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Ted Movie Review

Ted: A Talking Bear With Plenty of Bite

Family Guy creator Seth MacFarlane brings his signature raunchy humor and no-holds-barred celebrity jabs to the big screen in Ted. The movie stars Mark Wahlberg as John Bennett, a man whose childhood wish magically brings his teddy bear (voiced by MacFarlane) to life. While the bear's ability to walk and talk initially brings him fame and TV appearances, decades later, Ted has turned from a lovable national treasure to a pot-smoking couch-dweller. Ted and John have remained best friends, but the bear's presence in John's life has stunted the 35-year-old's maturity level, suppressing his urges to pursue a career or take his relationship with his girlfriend Lori (Mila Kunis) to the next level.


Free of the censorship constraints of network television, MacFarlane can go even further with the often-offensive wisecracks and cartoonish hijinks his fans already love. Much of the humor in the movie owes itself to the adorably well-animated bear, whose crude barbs and spot-on Hootie & the Blowfish impression are priceless. Though the movie plays out like an overlong episode of one of MacFarlane's cartoons, Ted provides enough laughs to overlook its meandering plot. To find out what else I thought about Ted, just keep reading.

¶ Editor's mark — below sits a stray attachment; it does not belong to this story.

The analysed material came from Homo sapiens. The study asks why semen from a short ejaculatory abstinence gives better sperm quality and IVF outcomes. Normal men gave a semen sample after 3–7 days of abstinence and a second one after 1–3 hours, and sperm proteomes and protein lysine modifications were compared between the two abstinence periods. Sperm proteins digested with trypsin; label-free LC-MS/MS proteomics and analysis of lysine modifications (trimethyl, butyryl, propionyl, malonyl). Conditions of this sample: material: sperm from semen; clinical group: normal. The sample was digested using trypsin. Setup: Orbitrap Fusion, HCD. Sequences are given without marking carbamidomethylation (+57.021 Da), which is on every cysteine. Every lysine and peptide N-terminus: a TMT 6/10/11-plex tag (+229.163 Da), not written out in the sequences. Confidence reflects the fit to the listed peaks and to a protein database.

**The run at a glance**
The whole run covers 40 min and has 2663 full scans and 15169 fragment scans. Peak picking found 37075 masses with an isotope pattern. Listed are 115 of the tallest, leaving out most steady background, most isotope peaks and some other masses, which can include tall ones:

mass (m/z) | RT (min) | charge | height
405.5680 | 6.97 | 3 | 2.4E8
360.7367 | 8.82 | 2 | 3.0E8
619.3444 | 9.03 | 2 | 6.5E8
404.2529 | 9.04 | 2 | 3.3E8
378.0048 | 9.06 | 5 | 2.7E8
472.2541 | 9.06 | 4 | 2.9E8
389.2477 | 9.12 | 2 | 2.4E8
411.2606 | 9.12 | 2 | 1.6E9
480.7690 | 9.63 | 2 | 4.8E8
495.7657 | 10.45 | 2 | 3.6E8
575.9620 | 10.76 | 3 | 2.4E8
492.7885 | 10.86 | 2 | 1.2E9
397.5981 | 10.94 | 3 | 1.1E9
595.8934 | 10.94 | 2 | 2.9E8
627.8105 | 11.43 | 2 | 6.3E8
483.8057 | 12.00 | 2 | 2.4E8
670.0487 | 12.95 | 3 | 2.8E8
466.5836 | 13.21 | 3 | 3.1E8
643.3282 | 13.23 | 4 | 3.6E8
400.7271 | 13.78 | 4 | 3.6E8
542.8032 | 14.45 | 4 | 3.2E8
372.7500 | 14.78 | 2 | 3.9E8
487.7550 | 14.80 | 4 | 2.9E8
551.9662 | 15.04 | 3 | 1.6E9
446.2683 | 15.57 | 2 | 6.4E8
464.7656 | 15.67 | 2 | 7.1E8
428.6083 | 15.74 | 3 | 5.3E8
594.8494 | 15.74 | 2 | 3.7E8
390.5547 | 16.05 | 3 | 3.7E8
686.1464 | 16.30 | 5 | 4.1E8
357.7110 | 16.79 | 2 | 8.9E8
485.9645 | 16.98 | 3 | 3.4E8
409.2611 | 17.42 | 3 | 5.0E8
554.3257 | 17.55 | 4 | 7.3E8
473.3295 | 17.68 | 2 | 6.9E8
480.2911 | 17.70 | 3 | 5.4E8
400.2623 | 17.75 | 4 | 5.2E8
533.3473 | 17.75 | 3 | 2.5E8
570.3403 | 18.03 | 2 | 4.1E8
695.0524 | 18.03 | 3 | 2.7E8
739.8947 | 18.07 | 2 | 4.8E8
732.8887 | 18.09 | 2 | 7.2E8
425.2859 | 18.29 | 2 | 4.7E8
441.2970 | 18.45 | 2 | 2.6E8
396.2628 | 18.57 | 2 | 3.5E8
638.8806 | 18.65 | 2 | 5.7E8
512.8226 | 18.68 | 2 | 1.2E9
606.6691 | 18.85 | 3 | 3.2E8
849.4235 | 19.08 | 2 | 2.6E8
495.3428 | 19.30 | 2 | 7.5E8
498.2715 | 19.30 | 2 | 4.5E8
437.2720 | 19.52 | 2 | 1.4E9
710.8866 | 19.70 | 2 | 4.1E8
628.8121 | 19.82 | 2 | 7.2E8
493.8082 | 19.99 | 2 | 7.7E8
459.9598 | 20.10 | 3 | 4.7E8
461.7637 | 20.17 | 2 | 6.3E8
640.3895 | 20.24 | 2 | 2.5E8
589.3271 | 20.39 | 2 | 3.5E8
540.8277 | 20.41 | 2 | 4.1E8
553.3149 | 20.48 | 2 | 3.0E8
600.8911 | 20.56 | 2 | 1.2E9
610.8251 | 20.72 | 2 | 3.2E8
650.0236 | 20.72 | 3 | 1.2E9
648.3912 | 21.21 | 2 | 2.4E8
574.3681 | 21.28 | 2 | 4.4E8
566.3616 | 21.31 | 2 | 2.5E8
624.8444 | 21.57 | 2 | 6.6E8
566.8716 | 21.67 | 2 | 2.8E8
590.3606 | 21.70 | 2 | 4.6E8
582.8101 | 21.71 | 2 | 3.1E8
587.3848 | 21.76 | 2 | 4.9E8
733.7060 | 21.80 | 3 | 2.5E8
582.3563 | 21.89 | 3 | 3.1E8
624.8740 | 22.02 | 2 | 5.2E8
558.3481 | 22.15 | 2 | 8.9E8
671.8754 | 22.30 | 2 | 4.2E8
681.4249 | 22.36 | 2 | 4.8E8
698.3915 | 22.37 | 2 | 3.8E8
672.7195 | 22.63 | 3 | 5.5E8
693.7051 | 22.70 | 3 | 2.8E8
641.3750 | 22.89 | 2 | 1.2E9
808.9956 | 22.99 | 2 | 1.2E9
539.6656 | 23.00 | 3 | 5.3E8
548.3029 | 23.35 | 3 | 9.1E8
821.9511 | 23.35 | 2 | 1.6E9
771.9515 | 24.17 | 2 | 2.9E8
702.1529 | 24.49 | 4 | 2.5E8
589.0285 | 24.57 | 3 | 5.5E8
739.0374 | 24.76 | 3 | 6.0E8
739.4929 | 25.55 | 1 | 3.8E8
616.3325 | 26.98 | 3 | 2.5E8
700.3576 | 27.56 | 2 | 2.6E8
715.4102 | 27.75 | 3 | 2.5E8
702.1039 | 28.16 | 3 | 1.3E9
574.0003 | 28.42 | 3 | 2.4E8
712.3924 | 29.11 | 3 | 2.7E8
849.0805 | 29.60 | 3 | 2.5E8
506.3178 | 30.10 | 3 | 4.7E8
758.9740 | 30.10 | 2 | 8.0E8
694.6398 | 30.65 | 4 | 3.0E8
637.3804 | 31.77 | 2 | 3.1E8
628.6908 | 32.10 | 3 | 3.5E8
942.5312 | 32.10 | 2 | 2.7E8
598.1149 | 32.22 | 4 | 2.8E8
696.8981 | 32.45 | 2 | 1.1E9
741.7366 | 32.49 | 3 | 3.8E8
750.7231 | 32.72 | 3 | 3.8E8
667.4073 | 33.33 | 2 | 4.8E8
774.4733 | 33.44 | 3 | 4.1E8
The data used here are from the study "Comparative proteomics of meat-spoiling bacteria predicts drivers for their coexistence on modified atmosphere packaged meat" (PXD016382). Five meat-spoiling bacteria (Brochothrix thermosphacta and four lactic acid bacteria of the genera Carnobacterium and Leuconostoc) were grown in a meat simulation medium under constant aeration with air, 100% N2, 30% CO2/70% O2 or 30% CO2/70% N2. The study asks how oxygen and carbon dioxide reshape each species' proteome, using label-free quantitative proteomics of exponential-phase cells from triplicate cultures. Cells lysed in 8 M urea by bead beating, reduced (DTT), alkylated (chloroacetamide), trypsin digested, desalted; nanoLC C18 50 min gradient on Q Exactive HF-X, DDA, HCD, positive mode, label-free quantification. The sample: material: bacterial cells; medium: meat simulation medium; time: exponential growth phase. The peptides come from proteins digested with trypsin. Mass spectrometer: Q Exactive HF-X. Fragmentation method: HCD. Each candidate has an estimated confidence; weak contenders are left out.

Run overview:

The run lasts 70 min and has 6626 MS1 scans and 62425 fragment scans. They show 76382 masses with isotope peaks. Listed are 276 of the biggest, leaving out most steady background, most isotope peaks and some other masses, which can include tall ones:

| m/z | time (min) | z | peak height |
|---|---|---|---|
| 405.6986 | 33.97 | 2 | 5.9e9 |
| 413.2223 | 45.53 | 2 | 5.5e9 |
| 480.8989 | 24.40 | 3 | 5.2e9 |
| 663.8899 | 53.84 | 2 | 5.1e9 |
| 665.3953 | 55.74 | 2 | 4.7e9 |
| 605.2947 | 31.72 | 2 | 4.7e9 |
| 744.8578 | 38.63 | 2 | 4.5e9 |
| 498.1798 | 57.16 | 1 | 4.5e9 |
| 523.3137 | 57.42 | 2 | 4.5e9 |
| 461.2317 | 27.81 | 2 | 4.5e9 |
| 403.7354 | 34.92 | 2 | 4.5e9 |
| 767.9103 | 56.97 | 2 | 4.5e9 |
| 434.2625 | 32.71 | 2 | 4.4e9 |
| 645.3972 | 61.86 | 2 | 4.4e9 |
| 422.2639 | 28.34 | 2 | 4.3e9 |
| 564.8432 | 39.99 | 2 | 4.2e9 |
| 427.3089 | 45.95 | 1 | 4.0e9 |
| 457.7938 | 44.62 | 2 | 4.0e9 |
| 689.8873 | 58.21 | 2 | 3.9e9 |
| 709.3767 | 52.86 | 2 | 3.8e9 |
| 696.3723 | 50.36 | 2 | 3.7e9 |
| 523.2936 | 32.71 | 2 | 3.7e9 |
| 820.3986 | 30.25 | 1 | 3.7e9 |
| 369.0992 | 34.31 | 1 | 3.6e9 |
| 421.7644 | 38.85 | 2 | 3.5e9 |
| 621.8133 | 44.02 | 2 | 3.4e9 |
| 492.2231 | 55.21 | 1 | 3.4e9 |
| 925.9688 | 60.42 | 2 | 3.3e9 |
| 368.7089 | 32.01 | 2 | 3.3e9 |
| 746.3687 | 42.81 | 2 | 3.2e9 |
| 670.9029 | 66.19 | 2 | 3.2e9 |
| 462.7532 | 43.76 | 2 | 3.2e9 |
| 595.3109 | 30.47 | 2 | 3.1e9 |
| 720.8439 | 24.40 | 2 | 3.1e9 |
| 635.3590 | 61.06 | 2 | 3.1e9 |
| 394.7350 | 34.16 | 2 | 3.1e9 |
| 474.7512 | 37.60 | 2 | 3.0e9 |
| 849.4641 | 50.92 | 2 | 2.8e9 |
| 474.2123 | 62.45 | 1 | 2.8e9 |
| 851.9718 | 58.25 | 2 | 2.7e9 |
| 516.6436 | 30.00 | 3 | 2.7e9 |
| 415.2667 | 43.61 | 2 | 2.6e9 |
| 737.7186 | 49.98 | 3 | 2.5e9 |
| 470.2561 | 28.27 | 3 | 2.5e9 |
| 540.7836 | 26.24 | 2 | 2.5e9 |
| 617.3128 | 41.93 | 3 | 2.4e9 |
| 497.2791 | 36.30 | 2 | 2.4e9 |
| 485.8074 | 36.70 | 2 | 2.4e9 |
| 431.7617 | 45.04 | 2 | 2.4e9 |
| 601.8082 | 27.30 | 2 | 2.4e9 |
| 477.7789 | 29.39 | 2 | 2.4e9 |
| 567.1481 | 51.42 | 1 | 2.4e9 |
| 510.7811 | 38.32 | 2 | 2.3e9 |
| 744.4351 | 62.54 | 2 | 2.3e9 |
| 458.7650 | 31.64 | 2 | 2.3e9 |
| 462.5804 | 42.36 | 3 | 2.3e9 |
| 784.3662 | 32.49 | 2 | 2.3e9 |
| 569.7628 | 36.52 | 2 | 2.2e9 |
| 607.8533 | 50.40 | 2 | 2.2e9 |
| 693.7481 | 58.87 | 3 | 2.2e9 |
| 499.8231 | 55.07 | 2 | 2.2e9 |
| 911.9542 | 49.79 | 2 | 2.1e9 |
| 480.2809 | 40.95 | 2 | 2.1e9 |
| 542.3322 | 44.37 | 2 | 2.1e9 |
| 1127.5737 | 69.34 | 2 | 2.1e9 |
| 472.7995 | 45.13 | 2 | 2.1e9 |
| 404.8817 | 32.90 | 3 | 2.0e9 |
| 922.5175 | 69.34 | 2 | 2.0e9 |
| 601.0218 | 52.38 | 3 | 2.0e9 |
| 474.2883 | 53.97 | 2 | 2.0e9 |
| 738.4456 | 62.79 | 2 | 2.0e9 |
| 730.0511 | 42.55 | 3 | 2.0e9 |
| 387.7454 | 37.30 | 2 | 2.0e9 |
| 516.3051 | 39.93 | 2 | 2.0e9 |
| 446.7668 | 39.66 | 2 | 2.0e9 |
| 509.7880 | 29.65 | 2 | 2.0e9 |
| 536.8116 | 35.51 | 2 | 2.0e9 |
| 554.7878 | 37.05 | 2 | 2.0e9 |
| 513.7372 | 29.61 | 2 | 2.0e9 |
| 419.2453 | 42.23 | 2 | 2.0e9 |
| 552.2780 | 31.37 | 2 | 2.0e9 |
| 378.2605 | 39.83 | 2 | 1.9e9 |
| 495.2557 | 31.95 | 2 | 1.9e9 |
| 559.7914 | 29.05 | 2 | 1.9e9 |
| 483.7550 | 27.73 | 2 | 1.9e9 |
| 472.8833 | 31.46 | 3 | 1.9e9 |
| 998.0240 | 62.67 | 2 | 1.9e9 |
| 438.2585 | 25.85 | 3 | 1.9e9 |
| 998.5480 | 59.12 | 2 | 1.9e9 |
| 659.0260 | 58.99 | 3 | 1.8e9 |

It's been awhile since I've seen Wahlberg in a role that doesn't involve pummeling someone, and it's refreshing to see him play a goofy, genuinely nice character. Kunis also brings a charming wittiness to Lori, John's long-suffering girlfriend whose patience runs out after John ditches her one too many times to watch Flash Gordon with his fluffy buddy.

John is at the center of two conflicting relationships, one with his girlfriend of four years and one with his teddy bear/best friend since childhood. But just as the flick establishes itself as a romantic comedy, it takes a turn and incorporates, but never completely commits to, a creepy kidnap plotline — courtesy of Giovanni Ribisi, who is altogether too convincing as a disturbed fan obsessed with Ted. The two story lines eventually come together, but it takes forever to get to the climax, which makes the second half of the movie drag.

If you like Family Guy, you'll probably love Ted. Despite the flawed plot, a foul-mouthed tubby teddy and steady collection of jokes provides enough belly laughs to warrant a trip to the theater — even if laughing at them makes you feel like a person of questionable morals.


Photo courtesy of Universal Pictures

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